ATHENS, Greece — Greece will look to convince international creditors Tuesday that it deserves the next installment of its bailout loans that will prevent it from a messy default next month.
Greek Finance Minister Evangelos Venizelos is to hold a teleconference in the evening with officials from the European Commission, International Monetary Fund and European Central Bank, collectively known as the troika, to convince them the country will meet strict budget targets promised in return for the rescue funds.
Markets are fairly hopeful that Greece will do enough to receive the money and avoid a default that could plunge Europe's banking system into turmoil. Stocks across Europe and the euro were trading higher, brushing aside the latest downgrade of Italy's credit rating downgrade from Standard & Poor's.
Since May 2010, Greece has been dependent on a €110 billion ($150 billion) bailout from other eurozone countries and the IMF to continue servicing its debt and to pay salaries and pensions. Without the next installment, worth €8 billion, the country only has enough funds to see it through mid-October.
The funds had been expected in September, but the country's creditors have said a decision on whether to disburse the funds will not be made until early October.
A first teleconference between Venizelos and the troika Monday night was "productive and substantive," the Finance Ministry said. Technical teams from the three bodies were working on details Tuesday morning, ahead of the second call Tuesday night.
Ahead of the teleconference, Venizelos was to attend a parliamentary committee meeting, at which the director of Greece's Statistical Authority has been summoned to testify after a member of the outgoing agency's board claimed budget deficit figures in 2009 were miscalculated, inflating the annual figure. A judicial investigation has been launched into the claims.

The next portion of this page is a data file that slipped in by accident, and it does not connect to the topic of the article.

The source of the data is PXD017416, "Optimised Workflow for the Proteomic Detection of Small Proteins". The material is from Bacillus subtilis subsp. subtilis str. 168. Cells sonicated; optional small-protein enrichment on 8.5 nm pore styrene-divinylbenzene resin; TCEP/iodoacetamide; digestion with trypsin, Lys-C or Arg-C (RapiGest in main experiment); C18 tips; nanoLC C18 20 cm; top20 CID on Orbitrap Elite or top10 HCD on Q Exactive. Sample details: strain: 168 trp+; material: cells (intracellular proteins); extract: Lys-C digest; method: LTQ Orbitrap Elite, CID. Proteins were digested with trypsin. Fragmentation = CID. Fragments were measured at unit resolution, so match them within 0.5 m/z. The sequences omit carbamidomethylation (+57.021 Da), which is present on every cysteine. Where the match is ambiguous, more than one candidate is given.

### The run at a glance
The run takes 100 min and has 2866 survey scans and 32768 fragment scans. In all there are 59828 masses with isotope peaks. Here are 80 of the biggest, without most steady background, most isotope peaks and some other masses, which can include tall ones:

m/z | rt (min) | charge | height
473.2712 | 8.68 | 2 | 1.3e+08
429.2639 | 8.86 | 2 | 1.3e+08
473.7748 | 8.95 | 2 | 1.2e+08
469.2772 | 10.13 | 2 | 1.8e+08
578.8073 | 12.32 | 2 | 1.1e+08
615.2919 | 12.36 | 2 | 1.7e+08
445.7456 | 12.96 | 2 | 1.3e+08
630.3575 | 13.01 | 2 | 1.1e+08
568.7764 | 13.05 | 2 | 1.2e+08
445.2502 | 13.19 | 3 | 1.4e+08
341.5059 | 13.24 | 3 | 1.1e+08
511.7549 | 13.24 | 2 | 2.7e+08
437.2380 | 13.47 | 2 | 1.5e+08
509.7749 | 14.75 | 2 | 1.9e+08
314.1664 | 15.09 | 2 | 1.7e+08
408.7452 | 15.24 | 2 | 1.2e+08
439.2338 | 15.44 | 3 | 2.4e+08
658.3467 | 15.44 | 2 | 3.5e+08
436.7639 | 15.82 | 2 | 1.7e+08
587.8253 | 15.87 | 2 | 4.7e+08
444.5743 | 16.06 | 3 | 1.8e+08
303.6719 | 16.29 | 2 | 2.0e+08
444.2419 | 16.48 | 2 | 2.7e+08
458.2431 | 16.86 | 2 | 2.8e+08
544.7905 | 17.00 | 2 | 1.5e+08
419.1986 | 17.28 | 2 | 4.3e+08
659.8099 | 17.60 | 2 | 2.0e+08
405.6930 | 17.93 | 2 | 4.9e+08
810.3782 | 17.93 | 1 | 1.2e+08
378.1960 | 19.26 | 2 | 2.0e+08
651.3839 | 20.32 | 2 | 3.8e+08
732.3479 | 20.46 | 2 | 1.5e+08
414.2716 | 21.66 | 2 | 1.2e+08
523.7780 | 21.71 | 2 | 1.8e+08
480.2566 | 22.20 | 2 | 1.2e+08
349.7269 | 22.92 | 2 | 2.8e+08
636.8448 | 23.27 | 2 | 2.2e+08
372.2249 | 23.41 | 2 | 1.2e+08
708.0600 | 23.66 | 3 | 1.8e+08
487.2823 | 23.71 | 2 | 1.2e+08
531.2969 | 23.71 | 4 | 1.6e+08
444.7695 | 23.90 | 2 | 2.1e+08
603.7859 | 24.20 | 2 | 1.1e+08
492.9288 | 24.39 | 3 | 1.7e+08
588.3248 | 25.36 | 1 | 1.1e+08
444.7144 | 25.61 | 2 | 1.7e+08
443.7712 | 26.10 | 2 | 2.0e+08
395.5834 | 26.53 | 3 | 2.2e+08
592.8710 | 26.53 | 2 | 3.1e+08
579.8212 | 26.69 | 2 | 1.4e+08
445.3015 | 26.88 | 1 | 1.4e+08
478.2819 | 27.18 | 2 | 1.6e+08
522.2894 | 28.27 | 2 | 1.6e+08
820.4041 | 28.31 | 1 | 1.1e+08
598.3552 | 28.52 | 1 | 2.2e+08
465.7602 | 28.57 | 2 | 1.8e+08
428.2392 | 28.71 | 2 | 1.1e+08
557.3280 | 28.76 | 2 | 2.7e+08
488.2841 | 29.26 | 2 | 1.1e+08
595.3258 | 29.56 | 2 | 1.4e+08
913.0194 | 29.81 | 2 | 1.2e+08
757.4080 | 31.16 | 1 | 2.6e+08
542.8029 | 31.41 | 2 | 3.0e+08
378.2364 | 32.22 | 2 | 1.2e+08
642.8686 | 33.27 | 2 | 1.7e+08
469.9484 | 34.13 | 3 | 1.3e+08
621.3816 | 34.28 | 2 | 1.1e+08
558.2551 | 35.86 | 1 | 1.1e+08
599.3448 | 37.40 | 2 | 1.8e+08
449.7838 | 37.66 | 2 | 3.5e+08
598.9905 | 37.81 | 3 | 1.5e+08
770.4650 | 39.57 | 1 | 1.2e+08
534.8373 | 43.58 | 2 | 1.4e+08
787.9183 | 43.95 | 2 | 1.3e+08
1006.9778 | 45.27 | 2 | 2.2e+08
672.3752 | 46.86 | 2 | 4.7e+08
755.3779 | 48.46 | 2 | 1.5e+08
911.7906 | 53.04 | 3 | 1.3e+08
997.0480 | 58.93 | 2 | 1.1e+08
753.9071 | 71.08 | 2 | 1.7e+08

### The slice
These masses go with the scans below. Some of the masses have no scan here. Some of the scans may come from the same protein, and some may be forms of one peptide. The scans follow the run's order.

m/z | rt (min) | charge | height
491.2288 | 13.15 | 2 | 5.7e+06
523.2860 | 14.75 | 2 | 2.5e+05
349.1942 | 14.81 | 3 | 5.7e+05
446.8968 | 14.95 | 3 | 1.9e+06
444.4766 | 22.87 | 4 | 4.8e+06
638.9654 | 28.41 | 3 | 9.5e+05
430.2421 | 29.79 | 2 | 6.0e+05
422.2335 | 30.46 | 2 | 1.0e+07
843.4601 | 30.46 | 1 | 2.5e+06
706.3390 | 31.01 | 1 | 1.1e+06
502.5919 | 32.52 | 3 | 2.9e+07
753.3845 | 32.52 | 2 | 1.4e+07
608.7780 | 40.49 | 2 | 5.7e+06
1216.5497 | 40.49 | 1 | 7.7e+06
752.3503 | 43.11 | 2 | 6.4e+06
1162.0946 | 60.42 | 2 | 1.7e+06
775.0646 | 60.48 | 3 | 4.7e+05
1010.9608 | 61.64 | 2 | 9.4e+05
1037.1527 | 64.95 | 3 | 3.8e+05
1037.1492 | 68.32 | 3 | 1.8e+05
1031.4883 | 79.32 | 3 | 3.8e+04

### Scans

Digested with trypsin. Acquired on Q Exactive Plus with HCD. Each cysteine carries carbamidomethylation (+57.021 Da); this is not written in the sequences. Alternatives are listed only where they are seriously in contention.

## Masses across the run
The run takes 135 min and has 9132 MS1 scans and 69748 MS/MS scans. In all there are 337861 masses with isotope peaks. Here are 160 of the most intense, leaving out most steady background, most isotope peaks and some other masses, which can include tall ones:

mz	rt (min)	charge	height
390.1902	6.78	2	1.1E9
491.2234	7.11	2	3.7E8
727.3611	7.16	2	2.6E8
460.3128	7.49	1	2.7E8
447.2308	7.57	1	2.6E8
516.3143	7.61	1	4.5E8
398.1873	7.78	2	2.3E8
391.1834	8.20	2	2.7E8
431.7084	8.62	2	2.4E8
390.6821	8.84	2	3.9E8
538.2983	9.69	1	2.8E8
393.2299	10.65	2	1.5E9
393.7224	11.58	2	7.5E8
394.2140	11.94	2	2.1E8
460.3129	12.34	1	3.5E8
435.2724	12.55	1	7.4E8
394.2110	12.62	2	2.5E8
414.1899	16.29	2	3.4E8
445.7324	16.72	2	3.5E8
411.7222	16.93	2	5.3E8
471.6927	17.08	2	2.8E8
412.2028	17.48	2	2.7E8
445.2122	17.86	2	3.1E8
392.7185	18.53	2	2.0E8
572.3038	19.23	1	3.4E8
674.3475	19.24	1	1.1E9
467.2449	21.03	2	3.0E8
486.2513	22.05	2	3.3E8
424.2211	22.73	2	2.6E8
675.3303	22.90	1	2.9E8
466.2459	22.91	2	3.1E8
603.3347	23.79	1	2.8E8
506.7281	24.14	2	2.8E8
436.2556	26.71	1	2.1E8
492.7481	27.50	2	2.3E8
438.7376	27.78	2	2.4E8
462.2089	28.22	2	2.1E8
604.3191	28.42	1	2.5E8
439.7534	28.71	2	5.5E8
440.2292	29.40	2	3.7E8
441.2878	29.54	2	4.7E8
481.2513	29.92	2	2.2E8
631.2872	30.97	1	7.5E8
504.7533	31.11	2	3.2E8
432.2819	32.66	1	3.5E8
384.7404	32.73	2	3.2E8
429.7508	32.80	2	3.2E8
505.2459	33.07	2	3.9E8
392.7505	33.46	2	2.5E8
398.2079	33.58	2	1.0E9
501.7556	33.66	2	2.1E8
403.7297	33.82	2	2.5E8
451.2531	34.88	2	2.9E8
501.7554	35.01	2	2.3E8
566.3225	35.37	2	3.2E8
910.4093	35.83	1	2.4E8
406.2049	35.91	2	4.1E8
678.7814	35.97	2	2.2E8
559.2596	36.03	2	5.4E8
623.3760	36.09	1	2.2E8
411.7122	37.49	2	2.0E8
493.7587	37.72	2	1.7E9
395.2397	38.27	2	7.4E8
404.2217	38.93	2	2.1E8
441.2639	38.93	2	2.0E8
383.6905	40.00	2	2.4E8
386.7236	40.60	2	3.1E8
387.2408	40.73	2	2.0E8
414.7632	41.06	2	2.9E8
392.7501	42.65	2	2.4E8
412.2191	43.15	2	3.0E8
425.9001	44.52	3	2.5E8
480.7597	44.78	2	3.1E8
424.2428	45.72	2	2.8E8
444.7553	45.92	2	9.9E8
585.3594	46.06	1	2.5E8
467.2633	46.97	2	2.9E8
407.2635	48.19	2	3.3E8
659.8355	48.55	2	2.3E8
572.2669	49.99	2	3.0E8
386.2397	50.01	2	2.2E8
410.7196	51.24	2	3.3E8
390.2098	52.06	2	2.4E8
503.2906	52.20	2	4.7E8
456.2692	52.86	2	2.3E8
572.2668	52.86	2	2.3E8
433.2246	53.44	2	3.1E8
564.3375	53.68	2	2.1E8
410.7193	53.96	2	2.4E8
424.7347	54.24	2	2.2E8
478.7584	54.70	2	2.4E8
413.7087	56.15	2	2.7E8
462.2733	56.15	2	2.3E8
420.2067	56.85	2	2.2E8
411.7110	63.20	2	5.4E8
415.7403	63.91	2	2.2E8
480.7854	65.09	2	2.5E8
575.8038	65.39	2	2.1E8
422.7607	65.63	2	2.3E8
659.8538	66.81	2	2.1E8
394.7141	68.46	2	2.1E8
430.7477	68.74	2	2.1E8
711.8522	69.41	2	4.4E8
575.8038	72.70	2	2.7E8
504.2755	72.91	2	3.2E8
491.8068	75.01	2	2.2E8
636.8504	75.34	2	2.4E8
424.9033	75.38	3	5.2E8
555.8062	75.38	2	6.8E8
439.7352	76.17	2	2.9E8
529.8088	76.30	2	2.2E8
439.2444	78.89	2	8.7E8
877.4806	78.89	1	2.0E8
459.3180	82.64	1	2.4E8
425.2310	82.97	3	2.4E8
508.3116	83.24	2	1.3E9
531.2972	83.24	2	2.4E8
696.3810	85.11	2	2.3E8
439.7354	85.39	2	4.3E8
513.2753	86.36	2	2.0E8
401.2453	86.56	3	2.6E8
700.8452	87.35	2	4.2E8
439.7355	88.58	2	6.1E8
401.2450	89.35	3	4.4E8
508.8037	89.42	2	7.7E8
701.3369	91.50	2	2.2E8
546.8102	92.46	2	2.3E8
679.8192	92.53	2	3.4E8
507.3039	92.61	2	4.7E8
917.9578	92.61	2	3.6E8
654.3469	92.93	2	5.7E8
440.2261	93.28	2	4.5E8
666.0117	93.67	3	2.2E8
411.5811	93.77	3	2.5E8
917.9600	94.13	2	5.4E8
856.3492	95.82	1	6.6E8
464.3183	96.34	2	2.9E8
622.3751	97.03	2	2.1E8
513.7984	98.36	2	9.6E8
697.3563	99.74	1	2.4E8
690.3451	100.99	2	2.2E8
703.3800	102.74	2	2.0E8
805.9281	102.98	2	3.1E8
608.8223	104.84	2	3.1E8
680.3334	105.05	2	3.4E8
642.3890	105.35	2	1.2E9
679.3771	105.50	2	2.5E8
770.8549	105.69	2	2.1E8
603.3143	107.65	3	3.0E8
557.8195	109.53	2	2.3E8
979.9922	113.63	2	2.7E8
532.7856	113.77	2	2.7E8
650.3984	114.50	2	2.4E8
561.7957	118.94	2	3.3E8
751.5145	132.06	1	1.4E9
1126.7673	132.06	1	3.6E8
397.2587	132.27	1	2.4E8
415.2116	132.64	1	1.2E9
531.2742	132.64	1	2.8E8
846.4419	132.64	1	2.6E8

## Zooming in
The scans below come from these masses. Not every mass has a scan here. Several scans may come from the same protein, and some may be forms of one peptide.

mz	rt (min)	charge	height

Inspectors from the IMF, ECB and Commission suspended their quarterly review of the country's progress on meeting its pledges earlier this month, amid talk of missed targets and delayed implementation of reforms.
The government hurriedly announced an extra property tax — to be levied in 2011 and 2012 and charged through electricity bills to make it easier to collect. But the news was greeted with an outcry from a public already reeling from salary cuts and the recession. State electricity company unionists have threatened to refuse to collect the taxes through the bills, and to prevent those who don't pay having their power supply cut off.
The Socialist government has already taken a series of austerity measures, cutting public sector pay and pensions, and issuing a series of tax hikes. The measures have led to a backlash from unions, who have responded with strikes and demonstrations.
Civil servants were planning a rally in Athens later Tuesday, while about 250 high school students also marched through the center of the city to protest shortages in schoolbooks and other supplies at state-run schools.
But efforts so far have proved to be not enough to tackle the country's severe debt crisis, which has roiled the euro and threatened other eurozone countries. In July, European countries agreed to extend a second bailout, worth €109 billion, to Greece. However, the details of the second rescue package, which includes voluntary bond rollovers, have still to be worked out.
On Monday, the IMF representative in Greece, Bob Traa, urged the government to speed up structural reforms and avoid further emergency taxes, saying Greece needed to speed up its reforms in tax collection and reduce the size of the overmanned public sector.
Separately, Athens raised €1.625 billion ($2.22 billion) in an auction of 13-week treasury bills Tuesday, at a marginally higher interest rate than a similar sale last month.
The bills were sold at a yield of 4.56 percent, compared to 4.50 percent in the August 16 auction. Demand was also marginally down, with the sale 2.84 times oversubscribed, compared with 2.95 times in August. Athens had originally been seeking to raise €1.25 billion ($1.71 billion).
The interest rates demanded for its long-term debt such as bonds has been prohibitively high since last year essentially locking the country out of the international market.
Derek Gatopoulos in Athens contributed.